Obama Sets A Number For U.S. Troop Levels In Afghanistan
President Obama intends to keep a force of 9,800 American troops after the end of 2014. The troops will remain in the country in order to train Afghan forces and support counterterrorism operations. By the end of 2016, all U.S. troops would leave Afghanistan.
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From NPR News this is ALL THINGS CONSIDERED. I'm Robert Siegel.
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And I'm Melissa Block. Today, President Obama announced plans to cut the number of U.S. troops in Afghanistan to just under 10,000 by the end of the year. There are about 32,000 troops there now. President Obama made the announcement today at the White House. He spoke about what the troops would and would not do.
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PRESIDENT BARACK OBAMA: American personnel will be an advisory role. We will no longer patrol Afghan cities or towns, mountains or valleys. That is a task for the Afghan people.
BLOCK: And the president said all U.S. troops would be out of Afghanistan by the end of 2016. The U.S. troop presence in Afghanistan still depends on that country's next president signing on to a security deal. NPR's Pentagon correspondent, Tom Bowman, joins me now to talk about today's announcement. And Tom, the president's number today - 9,800 troops by the end of the year. Is that a number that the U.S. military says is enough for the mission?
TOM BOWMAN, BYLINE: Well Melissa, the U.S. military officials have pushed for that number, really holding out for that number, saying it's the lowest acceptable number for what they've been asked to do. So, that's training Afghan forces mostly on logistics, you know, getting spare parts, fuel and food to troops in the field. The other mission is counter-terrorism going after the remnants of Al Qaeda. Now, some of the White House wanted a smaller force - I am told around 5,000 - and their rationale was that the higher number of 10,000 made it seem like the war really isn't coming to an end. And politically, they wanted the war over by the time the president leaves office.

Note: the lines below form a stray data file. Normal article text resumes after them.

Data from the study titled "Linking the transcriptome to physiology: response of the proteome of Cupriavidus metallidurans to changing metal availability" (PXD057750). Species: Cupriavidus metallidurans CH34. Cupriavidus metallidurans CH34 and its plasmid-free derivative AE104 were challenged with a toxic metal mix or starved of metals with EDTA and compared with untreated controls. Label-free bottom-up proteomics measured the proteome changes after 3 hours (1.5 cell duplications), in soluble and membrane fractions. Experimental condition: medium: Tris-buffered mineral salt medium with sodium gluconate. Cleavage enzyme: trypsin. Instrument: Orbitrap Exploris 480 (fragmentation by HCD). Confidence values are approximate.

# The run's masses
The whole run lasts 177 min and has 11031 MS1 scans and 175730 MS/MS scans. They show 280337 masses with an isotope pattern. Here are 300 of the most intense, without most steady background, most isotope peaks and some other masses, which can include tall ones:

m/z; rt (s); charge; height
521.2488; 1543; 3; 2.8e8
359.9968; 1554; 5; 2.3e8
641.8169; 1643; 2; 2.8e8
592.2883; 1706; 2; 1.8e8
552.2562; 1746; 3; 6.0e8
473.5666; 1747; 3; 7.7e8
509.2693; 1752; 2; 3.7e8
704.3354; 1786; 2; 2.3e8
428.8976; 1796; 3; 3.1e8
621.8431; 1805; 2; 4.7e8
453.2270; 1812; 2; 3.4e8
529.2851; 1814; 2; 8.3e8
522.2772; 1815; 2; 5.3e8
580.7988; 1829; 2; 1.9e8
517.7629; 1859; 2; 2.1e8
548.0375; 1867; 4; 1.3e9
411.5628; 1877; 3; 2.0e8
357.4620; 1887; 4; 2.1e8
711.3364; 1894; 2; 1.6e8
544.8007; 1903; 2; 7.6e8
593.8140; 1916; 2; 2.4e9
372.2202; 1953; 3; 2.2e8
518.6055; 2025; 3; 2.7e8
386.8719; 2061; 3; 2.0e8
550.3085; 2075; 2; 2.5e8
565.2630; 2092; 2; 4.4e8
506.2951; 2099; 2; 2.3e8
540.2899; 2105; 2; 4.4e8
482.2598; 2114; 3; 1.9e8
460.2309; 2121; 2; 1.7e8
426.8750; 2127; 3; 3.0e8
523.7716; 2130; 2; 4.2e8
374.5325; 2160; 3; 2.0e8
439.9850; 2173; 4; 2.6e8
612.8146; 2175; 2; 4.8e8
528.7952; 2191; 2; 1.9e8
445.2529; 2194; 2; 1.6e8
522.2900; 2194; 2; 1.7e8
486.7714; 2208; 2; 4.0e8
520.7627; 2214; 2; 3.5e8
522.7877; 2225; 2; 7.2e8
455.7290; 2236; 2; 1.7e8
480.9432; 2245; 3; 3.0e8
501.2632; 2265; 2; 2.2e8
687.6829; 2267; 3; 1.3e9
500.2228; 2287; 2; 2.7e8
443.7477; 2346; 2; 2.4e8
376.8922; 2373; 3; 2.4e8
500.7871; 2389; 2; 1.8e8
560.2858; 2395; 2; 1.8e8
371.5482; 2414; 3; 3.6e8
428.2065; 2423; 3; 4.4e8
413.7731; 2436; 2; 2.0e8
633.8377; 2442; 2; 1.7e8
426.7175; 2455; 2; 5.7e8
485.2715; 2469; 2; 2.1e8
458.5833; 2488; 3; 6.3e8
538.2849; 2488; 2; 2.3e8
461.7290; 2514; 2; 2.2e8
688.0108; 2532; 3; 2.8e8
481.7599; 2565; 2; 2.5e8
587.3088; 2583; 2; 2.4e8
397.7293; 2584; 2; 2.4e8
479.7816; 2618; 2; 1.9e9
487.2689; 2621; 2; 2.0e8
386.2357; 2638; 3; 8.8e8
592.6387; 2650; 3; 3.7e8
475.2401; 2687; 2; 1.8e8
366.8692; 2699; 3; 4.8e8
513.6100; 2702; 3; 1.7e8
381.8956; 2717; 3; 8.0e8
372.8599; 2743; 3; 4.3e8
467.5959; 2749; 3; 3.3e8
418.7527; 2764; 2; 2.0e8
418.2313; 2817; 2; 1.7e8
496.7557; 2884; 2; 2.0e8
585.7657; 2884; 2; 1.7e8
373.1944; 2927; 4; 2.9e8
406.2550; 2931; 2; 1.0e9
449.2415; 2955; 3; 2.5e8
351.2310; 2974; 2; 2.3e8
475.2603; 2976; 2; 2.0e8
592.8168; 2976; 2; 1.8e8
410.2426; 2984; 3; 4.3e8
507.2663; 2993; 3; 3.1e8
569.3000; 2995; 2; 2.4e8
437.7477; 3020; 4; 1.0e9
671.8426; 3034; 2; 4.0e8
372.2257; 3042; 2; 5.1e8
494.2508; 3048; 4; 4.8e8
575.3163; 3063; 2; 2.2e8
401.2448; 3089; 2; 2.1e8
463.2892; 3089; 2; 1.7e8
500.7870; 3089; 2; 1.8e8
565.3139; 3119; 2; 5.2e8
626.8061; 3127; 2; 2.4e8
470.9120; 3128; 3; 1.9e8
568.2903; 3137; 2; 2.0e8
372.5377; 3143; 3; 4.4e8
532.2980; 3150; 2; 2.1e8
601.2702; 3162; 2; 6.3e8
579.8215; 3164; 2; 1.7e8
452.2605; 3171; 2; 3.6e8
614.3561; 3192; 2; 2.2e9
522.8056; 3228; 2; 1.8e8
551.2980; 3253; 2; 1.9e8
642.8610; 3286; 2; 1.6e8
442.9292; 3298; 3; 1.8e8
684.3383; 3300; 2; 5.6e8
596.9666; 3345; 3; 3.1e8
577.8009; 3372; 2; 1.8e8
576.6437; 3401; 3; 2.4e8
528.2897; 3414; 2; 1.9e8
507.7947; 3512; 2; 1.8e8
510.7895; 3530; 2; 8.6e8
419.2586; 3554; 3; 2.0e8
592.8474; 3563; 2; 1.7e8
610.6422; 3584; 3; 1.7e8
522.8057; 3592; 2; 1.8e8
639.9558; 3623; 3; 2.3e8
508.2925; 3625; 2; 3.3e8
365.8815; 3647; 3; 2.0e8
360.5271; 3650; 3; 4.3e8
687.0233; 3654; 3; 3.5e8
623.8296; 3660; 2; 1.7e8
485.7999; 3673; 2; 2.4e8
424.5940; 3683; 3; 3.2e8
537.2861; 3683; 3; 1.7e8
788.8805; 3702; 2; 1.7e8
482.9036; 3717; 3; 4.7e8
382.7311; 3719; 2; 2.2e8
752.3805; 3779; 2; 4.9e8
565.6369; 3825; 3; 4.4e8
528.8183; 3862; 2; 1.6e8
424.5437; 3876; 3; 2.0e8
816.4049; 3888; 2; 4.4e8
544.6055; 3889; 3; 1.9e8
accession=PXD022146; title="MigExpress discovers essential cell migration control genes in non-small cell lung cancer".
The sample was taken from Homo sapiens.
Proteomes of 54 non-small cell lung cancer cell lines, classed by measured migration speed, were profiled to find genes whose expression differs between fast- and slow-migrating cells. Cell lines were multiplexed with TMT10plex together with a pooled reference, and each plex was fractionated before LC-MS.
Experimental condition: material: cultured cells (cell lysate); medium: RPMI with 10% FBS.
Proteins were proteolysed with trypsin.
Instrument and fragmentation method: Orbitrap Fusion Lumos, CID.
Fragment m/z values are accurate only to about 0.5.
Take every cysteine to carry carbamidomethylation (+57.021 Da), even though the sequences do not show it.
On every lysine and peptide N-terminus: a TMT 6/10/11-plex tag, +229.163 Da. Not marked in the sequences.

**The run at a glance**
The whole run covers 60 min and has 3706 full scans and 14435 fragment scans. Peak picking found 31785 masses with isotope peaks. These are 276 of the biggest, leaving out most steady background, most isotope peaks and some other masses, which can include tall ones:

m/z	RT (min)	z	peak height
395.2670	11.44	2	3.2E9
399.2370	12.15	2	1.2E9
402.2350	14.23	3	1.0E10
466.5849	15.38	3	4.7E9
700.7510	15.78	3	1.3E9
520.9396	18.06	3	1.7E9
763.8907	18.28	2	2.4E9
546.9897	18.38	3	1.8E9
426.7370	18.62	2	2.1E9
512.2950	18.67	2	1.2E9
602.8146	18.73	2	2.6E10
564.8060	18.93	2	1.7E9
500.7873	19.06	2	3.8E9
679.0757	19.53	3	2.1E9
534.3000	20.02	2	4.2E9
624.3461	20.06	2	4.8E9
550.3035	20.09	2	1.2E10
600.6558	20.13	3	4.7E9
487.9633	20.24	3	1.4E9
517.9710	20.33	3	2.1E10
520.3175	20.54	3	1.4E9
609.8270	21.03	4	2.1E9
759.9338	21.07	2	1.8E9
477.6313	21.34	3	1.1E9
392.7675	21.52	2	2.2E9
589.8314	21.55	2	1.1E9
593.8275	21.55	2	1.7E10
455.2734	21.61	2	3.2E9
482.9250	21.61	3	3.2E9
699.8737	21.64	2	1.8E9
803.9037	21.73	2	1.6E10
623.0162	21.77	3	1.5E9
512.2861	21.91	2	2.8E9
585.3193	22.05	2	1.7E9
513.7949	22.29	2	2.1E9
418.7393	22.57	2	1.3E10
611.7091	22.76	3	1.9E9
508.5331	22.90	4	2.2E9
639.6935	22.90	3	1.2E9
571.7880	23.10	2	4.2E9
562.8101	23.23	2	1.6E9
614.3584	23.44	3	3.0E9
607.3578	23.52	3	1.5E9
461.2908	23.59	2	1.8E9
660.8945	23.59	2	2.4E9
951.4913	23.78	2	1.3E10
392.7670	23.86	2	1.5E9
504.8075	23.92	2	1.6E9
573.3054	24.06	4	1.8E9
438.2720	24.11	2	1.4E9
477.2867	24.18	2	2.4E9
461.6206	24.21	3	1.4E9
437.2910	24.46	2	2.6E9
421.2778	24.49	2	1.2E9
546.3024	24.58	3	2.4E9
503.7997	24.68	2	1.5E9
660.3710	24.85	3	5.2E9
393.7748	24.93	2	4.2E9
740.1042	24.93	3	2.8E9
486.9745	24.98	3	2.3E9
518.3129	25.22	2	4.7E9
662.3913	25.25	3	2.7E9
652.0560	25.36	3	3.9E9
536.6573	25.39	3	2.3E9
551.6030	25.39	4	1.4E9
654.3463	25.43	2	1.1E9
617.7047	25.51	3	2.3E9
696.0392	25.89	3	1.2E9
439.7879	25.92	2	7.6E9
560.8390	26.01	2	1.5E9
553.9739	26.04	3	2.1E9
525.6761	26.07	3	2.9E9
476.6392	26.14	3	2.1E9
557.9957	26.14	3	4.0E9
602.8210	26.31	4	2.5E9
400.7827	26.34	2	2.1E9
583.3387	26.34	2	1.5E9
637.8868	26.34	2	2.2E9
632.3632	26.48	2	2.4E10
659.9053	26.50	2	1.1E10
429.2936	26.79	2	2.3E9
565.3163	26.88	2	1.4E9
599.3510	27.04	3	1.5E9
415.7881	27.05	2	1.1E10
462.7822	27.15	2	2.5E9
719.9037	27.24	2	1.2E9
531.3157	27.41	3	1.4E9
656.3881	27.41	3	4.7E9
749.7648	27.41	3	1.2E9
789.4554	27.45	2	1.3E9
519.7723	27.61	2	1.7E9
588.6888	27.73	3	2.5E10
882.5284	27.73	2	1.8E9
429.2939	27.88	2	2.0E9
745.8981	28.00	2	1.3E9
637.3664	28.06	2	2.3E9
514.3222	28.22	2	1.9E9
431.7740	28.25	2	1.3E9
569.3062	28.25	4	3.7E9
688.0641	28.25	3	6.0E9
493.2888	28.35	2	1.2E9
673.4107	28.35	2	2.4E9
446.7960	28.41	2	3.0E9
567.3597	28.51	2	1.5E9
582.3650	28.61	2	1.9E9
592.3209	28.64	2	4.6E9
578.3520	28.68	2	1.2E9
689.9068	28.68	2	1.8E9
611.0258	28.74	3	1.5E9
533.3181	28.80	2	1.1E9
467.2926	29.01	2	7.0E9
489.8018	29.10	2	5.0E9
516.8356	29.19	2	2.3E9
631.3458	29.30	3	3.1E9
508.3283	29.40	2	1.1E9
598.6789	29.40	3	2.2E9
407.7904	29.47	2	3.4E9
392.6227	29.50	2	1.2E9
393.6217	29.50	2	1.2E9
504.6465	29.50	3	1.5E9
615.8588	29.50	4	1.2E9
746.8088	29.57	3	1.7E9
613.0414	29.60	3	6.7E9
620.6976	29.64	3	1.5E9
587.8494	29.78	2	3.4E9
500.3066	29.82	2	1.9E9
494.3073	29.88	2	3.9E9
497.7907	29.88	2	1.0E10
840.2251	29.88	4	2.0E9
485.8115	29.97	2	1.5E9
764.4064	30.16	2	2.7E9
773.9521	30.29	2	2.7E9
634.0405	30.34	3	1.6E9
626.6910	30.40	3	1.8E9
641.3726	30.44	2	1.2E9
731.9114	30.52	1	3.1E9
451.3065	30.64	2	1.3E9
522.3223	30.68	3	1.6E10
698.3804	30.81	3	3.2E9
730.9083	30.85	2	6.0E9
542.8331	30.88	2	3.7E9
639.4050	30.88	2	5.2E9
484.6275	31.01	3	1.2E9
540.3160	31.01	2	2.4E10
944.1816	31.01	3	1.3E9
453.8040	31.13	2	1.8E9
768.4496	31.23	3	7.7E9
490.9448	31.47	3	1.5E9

BLOCK: And the president did say, as we mentioned that, in two years the troop level in Afghanistan will go to zero.
BOWMAN: That's right. At the end of this year, we're talking 9,800 U.S. troops. End of 2015, cut that number in half. And then they'd be based at two big installations - Kabul and Bagram air base. At the end of 2016, which is the end of the president's term, it'd basically be zero. And you'd have a small number of military personnel working out of the embassy - just like any embassy around the world.
BLOCK: Now we just heard the president talk about the U.S. troops serving in an advisory role. What exactly does that mean?
BOWMAN: Well no one's defined what advisory means - it's a little vague. As the president said, U.S. troops won't be patrolling cities and towns, hills and valleys. So in the training mission you could see how that would not involve patrolling. It's all about getting their systems to work against spare parts, fuel and so forth. And that's bureaucratic. And U.S. forces could do that from Afghan bases.
The counter-terror mission is a little more complicated. You're basically hunting down people - killing or capturing them. So will U.S. troops go along on some of those targeted missions? Or just advise from their bases and let the Afghan special forces carry out the mission? And that's not clear at this point.
Now the top commander in Afghanistan, Gen. Joe Dunford, told reporters in March that for any counter-terror operations today the Afghan forces are the majority but that Americans also take part. And then he added, quote, I would expect that to continue to be the case after 2015.
BLOCK: And Tom, this is all contingent on a security deal that would have to be signed between the U.S. and Afghanistan. That's been a huge sticking point.
BOWMAN: That's right. President Karzai was expected to sign this months ago. He never did. But the two presidential candidates in a runoff election in June have both said they would sign this agreement with the United States.
BLOCK: Okay. NPR Pentagon correspondent, Tom Bowman. Tom, thanks.
BOWMAN: You're welcome. Transcript provided by NPR, Copyright NPR.